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There are no quick fixes to long-term energy challenges. To find solutions, governments and industry benefit from sharing resources and accelerating results. For this reason the IEA enables independent groups of experts - the Energy Technology Initiatives, or ETIs1.

Solar Heating and Cooling

As weather forecast models show varying results, combining satellite images with radiation and wind field data yields more accurate forecasts.*

Weather forecasts and satellite images

Policy context
Solar heating and cooling (SHC) technologies can be used for a wide range of applications, from residential domestic hot water and space heating and cooling to industrial and agricultural processes. Combined with energy storage, SHC technologies can provide continuous energy supply. Policies and measures to support deployment of SHC technologies include fiscal incentives such as feed-in tariffs, renewable portfolio standards for commercial heat and subsidies, or consumer tax incentives. Regulatory approaches such as solar obligations or building regulations are also effective. Training for trade and building professionals and consumer awareness campaigns should also be considered.

The aims of the ETI focusing on solar heating and cooling (SHC) are to overcome barriers and increase the solar global market share through research, development and testing of hardware, materials and design tools; expand the solar thermal market; and raise awareness of policy makers and consumers. There are currently 21 Contracting Parties, including China, Mexico, Singapore and South Africa, and one Sponsor.

Knowledge of solar energy resources is critical when designing, building and operating successful solar systems. High penetration of electricity from solar technologies will require more precise forecasting techniques to meet fluctuations in both weather and demand.

For these reasons the SHC project, Solar Resource Assessment and Forecasting, aims to improve validation procedures of existing solar resource data so as to gain a clearer understanding of the accuracy of various methods that forecast solar radiation from a few minutes to three days in advance. Preliminary results from the project show that for forecasts of less than one hour, critical for system operators seeking to match varying supply with varying demand, application of Total Sky Imagers or all sky cameras appears promising as they provide images of how the radiation will change over the next several minutes. Participants also investigated the reliability of forecasts derived from cloud motion vectors (CMV), based on a time series of cloud images from satellite observations.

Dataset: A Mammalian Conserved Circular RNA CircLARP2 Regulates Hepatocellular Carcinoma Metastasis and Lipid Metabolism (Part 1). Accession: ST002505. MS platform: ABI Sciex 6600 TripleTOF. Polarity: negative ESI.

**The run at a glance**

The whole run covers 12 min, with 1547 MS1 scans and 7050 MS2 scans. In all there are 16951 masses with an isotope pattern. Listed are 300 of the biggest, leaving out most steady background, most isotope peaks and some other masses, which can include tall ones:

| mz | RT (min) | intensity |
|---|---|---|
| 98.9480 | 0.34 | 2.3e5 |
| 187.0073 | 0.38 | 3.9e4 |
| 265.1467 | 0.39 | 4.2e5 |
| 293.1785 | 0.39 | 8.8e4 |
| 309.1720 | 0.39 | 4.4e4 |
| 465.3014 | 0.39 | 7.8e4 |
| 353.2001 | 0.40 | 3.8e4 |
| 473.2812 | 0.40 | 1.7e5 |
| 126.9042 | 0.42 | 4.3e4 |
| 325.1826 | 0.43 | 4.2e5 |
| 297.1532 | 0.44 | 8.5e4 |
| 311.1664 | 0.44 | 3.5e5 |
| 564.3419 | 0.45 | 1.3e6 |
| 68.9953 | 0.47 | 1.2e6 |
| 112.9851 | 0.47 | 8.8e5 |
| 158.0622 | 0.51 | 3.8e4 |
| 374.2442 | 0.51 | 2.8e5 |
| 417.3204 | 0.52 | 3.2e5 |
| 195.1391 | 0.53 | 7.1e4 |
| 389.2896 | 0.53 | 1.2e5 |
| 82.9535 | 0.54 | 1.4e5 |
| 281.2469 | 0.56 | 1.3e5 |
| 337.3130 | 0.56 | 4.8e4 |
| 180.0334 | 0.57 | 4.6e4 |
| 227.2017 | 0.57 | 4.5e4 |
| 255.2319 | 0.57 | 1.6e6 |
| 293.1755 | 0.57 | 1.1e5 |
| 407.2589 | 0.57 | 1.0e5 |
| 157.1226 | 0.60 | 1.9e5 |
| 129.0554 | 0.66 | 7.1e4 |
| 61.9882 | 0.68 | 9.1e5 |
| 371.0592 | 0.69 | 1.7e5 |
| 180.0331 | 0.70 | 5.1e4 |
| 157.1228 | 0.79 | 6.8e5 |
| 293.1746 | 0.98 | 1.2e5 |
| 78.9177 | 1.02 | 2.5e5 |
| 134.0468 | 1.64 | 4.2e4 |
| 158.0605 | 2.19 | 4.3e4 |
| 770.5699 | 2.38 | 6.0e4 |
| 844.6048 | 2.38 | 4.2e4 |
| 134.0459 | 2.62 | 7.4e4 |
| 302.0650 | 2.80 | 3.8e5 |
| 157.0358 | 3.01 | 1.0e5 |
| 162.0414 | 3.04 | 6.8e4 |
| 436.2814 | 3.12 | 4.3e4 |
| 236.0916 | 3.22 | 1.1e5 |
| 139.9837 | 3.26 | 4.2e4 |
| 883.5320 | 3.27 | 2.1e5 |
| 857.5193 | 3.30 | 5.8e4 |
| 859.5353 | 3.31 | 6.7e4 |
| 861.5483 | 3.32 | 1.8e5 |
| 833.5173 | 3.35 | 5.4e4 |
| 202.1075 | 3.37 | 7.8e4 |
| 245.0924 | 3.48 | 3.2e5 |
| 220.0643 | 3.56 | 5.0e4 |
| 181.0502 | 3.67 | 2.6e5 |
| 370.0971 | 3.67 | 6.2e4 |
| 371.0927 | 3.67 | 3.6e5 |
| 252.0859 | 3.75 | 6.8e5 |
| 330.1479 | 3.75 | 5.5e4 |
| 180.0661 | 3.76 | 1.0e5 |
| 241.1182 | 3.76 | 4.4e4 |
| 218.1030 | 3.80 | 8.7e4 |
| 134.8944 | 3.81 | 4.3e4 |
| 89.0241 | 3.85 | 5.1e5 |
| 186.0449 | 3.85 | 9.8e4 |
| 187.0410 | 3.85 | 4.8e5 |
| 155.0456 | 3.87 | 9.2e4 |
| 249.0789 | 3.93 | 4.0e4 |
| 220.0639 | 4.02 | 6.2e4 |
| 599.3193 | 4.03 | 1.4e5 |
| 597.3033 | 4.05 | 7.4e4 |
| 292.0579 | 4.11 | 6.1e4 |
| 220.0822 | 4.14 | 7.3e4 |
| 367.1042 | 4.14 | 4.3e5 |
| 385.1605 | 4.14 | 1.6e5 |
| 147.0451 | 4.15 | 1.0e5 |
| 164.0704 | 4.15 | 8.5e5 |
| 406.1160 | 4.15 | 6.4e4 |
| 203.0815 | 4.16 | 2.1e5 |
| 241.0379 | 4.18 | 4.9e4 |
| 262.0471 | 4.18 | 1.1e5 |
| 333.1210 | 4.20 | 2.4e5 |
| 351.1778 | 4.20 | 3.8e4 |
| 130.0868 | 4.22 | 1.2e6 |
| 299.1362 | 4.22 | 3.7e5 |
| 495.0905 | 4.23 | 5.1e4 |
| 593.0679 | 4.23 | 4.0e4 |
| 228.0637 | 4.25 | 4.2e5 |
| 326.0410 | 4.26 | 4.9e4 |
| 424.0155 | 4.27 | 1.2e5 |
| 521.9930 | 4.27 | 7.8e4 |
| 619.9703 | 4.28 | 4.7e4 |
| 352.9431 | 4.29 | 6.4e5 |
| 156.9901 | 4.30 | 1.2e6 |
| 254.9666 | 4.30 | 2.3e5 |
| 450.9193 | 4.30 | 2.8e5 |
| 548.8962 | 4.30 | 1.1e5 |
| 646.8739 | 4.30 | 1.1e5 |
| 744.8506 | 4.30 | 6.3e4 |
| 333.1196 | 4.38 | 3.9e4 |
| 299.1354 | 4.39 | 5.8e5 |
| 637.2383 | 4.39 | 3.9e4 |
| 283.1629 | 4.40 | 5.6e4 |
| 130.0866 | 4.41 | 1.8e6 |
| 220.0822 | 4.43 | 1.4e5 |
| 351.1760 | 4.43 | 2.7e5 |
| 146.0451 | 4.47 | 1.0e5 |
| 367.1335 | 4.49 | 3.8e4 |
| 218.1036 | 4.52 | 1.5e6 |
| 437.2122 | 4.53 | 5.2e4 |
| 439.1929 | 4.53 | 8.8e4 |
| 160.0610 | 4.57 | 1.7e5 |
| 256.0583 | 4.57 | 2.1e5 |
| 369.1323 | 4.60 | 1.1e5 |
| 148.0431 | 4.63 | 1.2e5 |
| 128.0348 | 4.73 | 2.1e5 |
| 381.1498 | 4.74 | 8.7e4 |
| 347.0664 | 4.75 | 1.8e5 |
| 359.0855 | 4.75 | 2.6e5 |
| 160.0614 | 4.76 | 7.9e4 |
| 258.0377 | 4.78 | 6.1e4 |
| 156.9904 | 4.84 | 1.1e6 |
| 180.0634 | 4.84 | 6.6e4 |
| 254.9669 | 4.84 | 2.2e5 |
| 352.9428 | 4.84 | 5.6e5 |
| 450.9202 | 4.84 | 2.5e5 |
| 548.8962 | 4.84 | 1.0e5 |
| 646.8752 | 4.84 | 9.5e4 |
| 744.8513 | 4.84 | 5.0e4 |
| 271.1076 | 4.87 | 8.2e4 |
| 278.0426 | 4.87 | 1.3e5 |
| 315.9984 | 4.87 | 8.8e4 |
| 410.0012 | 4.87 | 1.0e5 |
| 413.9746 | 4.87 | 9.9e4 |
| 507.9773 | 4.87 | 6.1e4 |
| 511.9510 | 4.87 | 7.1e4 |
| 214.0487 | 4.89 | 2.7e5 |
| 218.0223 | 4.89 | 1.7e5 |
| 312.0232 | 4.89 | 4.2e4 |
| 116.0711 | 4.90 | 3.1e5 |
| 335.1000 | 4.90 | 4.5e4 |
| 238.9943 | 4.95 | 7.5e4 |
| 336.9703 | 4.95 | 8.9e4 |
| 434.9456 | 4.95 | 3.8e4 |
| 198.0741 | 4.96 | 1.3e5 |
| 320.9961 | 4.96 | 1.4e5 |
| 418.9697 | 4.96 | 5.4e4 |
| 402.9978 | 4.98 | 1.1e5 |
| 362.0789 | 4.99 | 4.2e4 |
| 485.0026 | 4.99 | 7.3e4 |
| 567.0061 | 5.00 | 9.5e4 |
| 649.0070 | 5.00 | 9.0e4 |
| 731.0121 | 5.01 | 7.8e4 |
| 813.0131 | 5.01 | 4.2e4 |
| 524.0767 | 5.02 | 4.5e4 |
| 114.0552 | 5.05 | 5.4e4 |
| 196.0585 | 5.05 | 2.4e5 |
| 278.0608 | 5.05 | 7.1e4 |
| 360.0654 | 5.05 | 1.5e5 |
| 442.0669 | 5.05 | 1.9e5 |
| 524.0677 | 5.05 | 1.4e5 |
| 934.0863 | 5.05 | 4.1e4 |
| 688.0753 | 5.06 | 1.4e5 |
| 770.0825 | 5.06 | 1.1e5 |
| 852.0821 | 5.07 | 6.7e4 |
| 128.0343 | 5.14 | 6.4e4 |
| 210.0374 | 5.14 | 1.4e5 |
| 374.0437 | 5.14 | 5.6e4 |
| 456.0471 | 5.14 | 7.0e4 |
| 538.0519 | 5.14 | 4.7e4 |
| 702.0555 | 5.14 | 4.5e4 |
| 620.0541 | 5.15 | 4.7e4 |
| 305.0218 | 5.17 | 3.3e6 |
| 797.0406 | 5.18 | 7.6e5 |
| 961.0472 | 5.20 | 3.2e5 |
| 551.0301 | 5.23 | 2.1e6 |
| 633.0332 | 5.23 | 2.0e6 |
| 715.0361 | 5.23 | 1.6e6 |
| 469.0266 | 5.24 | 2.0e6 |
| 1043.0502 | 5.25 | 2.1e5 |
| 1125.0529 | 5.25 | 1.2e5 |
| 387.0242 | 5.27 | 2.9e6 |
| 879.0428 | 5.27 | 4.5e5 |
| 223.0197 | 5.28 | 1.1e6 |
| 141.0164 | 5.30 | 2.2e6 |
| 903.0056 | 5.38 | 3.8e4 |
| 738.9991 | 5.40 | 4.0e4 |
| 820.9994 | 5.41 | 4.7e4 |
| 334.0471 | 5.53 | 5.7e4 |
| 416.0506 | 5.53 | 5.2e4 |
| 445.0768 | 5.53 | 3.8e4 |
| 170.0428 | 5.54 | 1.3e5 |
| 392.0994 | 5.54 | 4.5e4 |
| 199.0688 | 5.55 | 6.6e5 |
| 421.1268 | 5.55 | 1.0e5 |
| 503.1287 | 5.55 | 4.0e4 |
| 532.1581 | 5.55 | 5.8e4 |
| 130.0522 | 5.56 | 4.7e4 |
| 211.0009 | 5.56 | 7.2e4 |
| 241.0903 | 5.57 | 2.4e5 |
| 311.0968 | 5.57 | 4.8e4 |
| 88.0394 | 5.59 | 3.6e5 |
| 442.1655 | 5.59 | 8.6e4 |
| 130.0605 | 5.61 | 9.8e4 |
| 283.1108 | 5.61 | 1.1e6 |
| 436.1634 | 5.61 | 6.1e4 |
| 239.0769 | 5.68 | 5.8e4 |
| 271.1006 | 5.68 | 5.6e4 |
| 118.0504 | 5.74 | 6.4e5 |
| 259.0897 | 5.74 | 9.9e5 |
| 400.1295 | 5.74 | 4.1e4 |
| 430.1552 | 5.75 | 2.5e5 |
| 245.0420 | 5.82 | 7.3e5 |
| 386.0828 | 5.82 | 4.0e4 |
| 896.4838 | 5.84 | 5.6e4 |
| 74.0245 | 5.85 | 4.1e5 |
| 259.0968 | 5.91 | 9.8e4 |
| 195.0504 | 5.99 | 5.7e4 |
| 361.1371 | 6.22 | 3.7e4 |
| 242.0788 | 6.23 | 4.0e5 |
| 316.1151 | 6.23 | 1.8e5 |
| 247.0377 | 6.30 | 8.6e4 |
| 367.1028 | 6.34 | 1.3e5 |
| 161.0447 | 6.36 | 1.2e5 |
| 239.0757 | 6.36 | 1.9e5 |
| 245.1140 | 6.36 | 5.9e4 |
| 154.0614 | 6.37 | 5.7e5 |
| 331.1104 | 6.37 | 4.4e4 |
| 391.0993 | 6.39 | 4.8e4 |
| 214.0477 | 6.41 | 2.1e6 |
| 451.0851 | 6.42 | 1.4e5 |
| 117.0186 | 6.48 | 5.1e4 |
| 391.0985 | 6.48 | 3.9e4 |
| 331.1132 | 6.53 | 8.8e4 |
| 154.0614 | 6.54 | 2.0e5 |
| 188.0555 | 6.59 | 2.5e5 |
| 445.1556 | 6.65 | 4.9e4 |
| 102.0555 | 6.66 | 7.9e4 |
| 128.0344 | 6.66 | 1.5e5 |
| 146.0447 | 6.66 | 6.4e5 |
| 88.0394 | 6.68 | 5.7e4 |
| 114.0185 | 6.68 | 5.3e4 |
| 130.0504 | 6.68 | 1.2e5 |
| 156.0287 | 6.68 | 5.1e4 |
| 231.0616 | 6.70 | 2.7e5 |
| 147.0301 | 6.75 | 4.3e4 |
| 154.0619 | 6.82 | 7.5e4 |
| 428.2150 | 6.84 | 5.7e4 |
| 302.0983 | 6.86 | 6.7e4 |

Results show that the CMV model is most suitable for up to four-hour forecasts, while numerical weather prediction (NWP) models are more accurate for four- to six-hour forecasts.

However, synthesising results from a combination of both CMV and NWP models were found to be more accurate, whether over single sites or large regions. Another method consists of combining satellite images of cloud and radiation fields with wind fields from the weather research and forecasting (WRF) model. This was found to achieve optimum forecasting results compared to real weather conditions up to six hours in advance. The results provide best practices on solar energy resources to assist policymakers and project developers in advancing solar energy integration worldwide. 

* Source of the graph: Prediction of Solar Irradiance and Photovoltaic Power in Comprehensive Renewable Energy, Volume 1, pp239 - 292. DOI: 10.1002/pip.1224.


Current projects

  • Advanced lighting for retrofitting buildings
  • Compact thermal energy storage
  • Large-scale solar heating and cooling systems
  • Polymeric materials
  • Quality assurance and support measures for solar cooling systems
  • Solar and heat pump systems
  • Solar energy in urban planning
  • Solar heat integration in industrial processes
  • Solar rating & certification procedures
  • Solar renovation of non-residential buildings
  • Solar resource assessment and forecasting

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1.Information or material of the IEA Energy Technology Initiatives, or ETIs (formally organised under the auspices of an Implementing Agreement), including information or material published on this website, does not necessarily represent the views or policies of the IEA Secretariat or of the IEA’s individual Member countries. The IEA does not make any representation or warranty (express or implied) in respect of such information (including as to its completeness, accuracy or non-infringement) and shall not be held liable for any use of, or reliance on, such information.